Pearsall presents Intelligente Frau (A DJ Rap Tribute)

DJ Rap tribute mix

Pearsall presents Intelligente Frau (A DJ Rap Tribute)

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Mixed in Berlin, March 2019
100% Vinyl
(41:46. 95.8 MB, 320 KBPS MP3)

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Style: Jungle / Drum n’ Bass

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01. Engineers Without Fears – Spiritual Aura (Dee Jay)
02. DJ Rap – Spiritual Aura (Get Raw Remix) (Proper Talent)
03. DJ Rap – Digable Bass (Proper Talent)
04. DJ Rap & Aston – Get Rushed (Suburban Base)
05. DJ Rap – Universal Mind (Breakdown)
06. DJ Rap – Lick Shot ft Hooligan (Proper Talent)
07. DJ Rap – Tibetan Jungle (Proper Talent)
08. DJ Rap – Intelligent Woman feat. Outlaw Candy (Proper Talent)
09. DJ Rap – Raw (Riddim Track)
10. DJ Rap – Hardstep (Unreleased Mix 1) (Propa Talent)
11. DJ Rap – Rumble Pt. 2 (Proper Talent)
12. DJ Rap – Smart Stepper (Remix) (Proper Talent)
13. Poison Chang – Love The Woman (DJ Rap Remix) (Jungle Fashion)
14. DJ Rap – Ruffest Gunark feat Top Cat (Proper Talent)

Friday was Frauentag (or International Women’s Day in English), and here in Berlin this was a public holiday for the very first time. Given a day off for a good reason, I decided that it would be a fitting tribute to dig in the crates and put together a tribute mix for my all-time favorite female jungle dj/producer – the one and only DJ Rap!

One key point to make is that ‘favorite female jungle producer’ is really underselling things, like it’s a tokenistic thing. DJ Rap is one of my favorite jungle producers, full stop. So the holiday was really just a useful excuse to do something I had wanted to do anyways. The title is just a play on the fact that one of her greatest tracks was called ‘Intelligent Woman’, which translates to German as ‘Intelligente Frau’ – a nicely titled mix for Frauentag, right?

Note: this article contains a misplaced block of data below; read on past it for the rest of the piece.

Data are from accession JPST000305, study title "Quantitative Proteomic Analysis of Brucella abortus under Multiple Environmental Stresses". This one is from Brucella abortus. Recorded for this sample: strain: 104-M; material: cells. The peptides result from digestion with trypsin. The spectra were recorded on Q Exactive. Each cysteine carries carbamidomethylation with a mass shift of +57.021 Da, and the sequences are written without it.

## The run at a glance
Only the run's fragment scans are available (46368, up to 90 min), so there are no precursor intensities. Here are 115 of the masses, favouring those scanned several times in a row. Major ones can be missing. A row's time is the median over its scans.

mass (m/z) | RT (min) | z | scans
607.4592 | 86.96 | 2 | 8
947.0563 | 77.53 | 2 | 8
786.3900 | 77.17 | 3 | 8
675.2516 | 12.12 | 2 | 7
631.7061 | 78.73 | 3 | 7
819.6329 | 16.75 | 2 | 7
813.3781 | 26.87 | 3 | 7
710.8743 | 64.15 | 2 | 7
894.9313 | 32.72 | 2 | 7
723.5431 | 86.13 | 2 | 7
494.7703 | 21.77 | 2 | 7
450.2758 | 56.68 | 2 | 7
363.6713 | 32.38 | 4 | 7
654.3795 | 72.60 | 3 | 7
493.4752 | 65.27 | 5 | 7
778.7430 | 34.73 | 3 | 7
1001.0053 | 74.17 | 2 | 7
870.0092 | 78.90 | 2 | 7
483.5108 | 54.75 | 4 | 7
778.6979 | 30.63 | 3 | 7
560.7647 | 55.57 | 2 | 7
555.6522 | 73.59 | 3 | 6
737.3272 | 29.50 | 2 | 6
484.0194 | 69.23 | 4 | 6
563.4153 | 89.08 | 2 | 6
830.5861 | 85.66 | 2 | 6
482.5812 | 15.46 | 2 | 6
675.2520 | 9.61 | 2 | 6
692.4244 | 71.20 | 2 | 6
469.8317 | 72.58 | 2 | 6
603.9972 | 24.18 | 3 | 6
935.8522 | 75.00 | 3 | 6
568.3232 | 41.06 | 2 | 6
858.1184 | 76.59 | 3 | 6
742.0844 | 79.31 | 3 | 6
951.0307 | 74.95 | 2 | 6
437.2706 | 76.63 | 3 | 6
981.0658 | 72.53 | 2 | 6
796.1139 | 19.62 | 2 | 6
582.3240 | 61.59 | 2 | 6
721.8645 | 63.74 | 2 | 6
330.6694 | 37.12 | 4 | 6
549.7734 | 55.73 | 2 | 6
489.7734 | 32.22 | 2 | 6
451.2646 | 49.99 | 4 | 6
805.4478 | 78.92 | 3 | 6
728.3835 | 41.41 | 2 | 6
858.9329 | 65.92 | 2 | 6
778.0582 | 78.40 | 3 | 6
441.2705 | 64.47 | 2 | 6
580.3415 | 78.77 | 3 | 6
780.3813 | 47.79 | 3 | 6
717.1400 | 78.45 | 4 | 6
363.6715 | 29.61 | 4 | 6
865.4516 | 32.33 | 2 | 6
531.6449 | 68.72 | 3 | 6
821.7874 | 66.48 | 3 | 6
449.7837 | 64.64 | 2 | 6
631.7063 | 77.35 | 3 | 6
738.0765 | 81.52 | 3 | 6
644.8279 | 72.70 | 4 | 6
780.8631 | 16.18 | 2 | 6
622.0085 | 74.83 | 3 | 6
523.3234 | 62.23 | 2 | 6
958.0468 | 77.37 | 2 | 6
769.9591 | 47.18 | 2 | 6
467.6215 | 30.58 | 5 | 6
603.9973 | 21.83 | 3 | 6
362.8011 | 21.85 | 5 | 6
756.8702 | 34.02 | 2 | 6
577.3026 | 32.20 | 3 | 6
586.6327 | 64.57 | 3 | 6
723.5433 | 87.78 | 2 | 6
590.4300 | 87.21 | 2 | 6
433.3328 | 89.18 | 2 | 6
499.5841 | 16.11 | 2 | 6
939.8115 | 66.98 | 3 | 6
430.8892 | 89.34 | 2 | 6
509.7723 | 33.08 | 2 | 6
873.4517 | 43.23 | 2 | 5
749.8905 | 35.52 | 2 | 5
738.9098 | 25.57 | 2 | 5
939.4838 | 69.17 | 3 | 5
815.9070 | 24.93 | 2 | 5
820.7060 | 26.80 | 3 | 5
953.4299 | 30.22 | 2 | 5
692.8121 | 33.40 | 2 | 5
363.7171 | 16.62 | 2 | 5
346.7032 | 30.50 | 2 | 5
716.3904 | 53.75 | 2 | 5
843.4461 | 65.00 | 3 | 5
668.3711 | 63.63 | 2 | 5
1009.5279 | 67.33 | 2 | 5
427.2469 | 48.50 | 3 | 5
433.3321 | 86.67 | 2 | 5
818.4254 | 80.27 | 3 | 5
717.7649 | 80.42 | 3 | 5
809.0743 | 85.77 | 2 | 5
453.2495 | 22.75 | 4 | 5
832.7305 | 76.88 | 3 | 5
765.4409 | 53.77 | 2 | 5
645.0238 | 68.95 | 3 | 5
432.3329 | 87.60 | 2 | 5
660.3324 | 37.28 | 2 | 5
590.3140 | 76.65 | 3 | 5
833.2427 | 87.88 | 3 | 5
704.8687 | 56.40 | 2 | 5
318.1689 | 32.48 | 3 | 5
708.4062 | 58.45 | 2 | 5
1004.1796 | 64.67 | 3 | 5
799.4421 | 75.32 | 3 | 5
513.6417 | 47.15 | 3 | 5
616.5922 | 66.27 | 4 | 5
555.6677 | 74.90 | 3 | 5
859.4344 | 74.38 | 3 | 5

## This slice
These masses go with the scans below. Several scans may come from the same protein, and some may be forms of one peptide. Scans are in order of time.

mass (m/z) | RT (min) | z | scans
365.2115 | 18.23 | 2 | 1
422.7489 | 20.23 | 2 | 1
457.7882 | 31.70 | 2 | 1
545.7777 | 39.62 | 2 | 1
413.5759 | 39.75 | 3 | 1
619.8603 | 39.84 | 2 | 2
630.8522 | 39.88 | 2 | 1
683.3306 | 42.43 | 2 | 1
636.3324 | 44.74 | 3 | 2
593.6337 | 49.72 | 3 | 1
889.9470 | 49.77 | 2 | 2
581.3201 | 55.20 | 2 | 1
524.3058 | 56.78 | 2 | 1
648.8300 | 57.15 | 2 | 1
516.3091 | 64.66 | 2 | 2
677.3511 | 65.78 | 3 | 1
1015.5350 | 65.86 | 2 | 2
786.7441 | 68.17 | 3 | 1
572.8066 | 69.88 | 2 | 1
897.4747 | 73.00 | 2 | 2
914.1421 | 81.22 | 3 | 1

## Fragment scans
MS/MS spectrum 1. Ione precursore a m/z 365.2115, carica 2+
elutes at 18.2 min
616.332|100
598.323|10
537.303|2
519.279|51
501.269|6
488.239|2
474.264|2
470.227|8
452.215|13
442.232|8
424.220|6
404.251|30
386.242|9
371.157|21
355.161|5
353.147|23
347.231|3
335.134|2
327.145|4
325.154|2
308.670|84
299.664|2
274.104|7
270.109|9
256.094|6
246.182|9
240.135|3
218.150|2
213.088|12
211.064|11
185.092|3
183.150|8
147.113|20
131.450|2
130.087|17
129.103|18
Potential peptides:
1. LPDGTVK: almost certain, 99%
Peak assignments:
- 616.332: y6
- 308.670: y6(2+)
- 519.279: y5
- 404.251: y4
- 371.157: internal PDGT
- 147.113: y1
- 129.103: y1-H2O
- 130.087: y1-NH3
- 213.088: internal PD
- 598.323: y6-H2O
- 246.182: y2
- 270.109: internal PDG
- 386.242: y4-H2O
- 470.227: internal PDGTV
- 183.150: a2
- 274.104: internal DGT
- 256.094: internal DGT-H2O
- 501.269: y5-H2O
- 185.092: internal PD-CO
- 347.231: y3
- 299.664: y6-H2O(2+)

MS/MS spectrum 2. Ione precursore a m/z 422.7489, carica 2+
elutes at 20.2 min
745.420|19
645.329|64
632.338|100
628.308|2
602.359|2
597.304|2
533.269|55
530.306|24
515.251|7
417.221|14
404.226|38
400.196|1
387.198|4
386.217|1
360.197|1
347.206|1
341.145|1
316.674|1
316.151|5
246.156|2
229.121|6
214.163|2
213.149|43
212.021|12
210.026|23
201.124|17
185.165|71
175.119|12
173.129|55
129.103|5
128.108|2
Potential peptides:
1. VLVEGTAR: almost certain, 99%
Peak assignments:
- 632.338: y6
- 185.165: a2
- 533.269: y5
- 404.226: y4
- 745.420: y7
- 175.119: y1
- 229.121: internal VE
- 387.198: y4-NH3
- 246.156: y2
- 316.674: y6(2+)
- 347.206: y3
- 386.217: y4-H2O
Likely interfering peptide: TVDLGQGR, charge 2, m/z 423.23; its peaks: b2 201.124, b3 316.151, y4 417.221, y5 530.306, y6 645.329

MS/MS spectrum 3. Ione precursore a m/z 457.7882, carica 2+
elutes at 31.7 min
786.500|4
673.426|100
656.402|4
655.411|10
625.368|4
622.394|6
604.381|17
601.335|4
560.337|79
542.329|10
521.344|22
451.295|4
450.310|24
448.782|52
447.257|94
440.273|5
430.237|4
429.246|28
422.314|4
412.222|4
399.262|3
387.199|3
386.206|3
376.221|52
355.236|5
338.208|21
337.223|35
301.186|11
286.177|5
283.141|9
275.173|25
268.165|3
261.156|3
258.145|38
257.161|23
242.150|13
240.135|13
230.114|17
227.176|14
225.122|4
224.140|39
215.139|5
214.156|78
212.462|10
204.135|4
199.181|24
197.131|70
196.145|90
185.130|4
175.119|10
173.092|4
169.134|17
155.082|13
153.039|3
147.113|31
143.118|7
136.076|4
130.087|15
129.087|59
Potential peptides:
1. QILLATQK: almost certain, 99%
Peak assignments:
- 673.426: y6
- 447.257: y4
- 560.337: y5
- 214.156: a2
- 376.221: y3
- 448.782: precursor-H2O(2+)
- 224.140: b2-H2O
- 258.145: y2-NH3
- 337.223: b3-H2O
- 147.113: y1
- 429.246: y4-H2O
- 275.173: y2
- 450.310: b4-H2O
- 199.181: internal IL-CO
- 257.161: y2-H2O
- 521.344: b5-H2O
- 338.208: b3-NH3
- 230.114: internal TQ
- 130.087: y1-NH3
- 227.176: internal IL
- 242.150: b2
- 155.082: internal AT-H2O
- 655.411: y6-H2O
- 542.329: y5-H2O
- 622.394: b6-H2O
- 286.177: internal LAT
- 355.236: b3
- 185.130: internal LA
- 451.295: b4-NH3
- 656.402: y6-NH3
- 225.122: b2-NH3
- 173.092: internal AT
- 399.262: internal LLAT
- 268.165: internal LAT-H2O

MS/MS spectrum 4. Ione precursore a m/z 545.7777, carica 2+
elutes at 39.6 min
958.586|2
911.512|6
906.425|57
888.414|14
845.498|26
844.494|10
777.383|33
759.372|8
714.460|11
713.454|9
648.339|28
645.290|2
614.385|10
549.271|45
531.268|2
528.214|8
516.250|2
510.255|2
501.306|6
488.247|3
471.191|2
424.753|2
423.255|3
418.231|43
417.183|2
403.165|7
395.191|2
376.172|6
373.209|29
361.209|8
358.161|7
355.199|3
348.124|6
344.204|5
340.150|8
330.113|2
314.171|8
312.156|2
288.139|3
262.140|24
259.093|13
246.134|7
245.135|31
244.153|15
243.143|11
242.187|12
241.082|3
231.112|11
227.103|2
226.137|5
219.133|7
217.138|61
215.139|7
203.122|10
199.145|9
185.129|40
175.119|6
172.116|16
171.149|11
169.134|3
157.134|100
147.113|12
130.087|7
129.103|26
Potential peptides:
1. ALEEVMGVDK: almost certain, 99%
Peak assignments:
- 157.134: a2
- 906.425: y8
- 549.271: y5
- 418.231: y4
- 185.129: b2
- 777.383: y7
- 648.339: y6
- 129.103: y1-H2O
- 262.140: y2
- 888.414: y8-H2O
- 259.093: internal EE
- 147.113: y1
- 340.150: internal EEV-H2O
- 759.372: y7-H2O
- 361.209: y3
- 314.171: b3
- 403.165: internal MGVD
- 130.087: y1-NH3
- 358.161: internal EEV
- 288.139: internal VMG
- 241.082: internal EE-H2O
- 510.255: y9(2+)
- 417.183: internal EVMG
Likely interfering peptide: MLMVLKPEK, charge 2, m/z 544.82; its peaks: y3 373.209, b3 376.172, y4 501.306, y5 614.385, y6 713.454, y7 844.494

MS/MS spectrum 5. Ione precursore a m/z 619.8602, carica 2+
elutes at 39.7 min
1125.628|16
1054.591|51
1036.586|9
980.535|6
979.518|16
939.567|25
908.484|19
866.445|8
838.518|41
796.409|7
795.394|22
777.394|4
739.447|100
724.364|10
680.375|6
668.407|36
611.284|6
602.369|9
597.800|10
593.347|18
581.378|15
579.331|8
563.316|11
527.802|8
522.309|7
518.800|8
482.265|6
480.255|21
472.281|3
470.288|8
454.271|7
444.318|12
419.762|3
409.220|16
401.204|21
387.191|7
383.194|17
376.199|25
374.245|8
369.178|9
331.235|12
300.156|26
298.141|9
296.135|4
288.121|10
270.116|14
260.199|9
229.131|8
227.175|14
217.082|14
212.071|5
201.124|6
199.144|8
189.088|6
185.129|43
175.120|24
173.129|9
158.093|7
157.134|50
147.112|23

For this mix, I pulled out a selection of her tunes from 1994 to 1996 and threw them together in one improvised session – this mix has both big classics as well as some more obscure tunes. Actually, I wanted to make this a fifteen track mix, but I couldn’t find my copy of Burning Love, a 1995 track she did with Voyager (aka Pete Parsons). Funnily enough, it turned up right after I did the mix … my son had picked it up and put it in another pile of records!

Most of the tracks featured here are from her own label Proper Talent, plus I have also included a few other tracks from her appearances on other labels, including a few very tasty rarities, like ‘Universal Mind’ which appeared on the Telepathy compilation on Breakdown, a Suburban Base sub-label. Unfortunately, this album was pressed with four tracks per side (a crazy decision if ever one was made) so it’s pretty hard to use for dj purposes – I had to crank the gain and eq’s all the way up to get it to sit nicely with the other tracks. Other rarities featured include her remix of Poison Chang’s ‘Love The Woman’, a vintage ragga jungle tearout that was only featured on a Jungle Fashion remix album, and her tune with Aston that appeared on Suburban Base’s Subplates 3 release.

Whether anthems or obscurities, what I wanted to capture with this mix was her unique style – of big booming beats and basslines that collapse into euphoric, ethereal breakdowns before exploding again into pure energy. It’s a formula that few people could match, and why I love her music so much.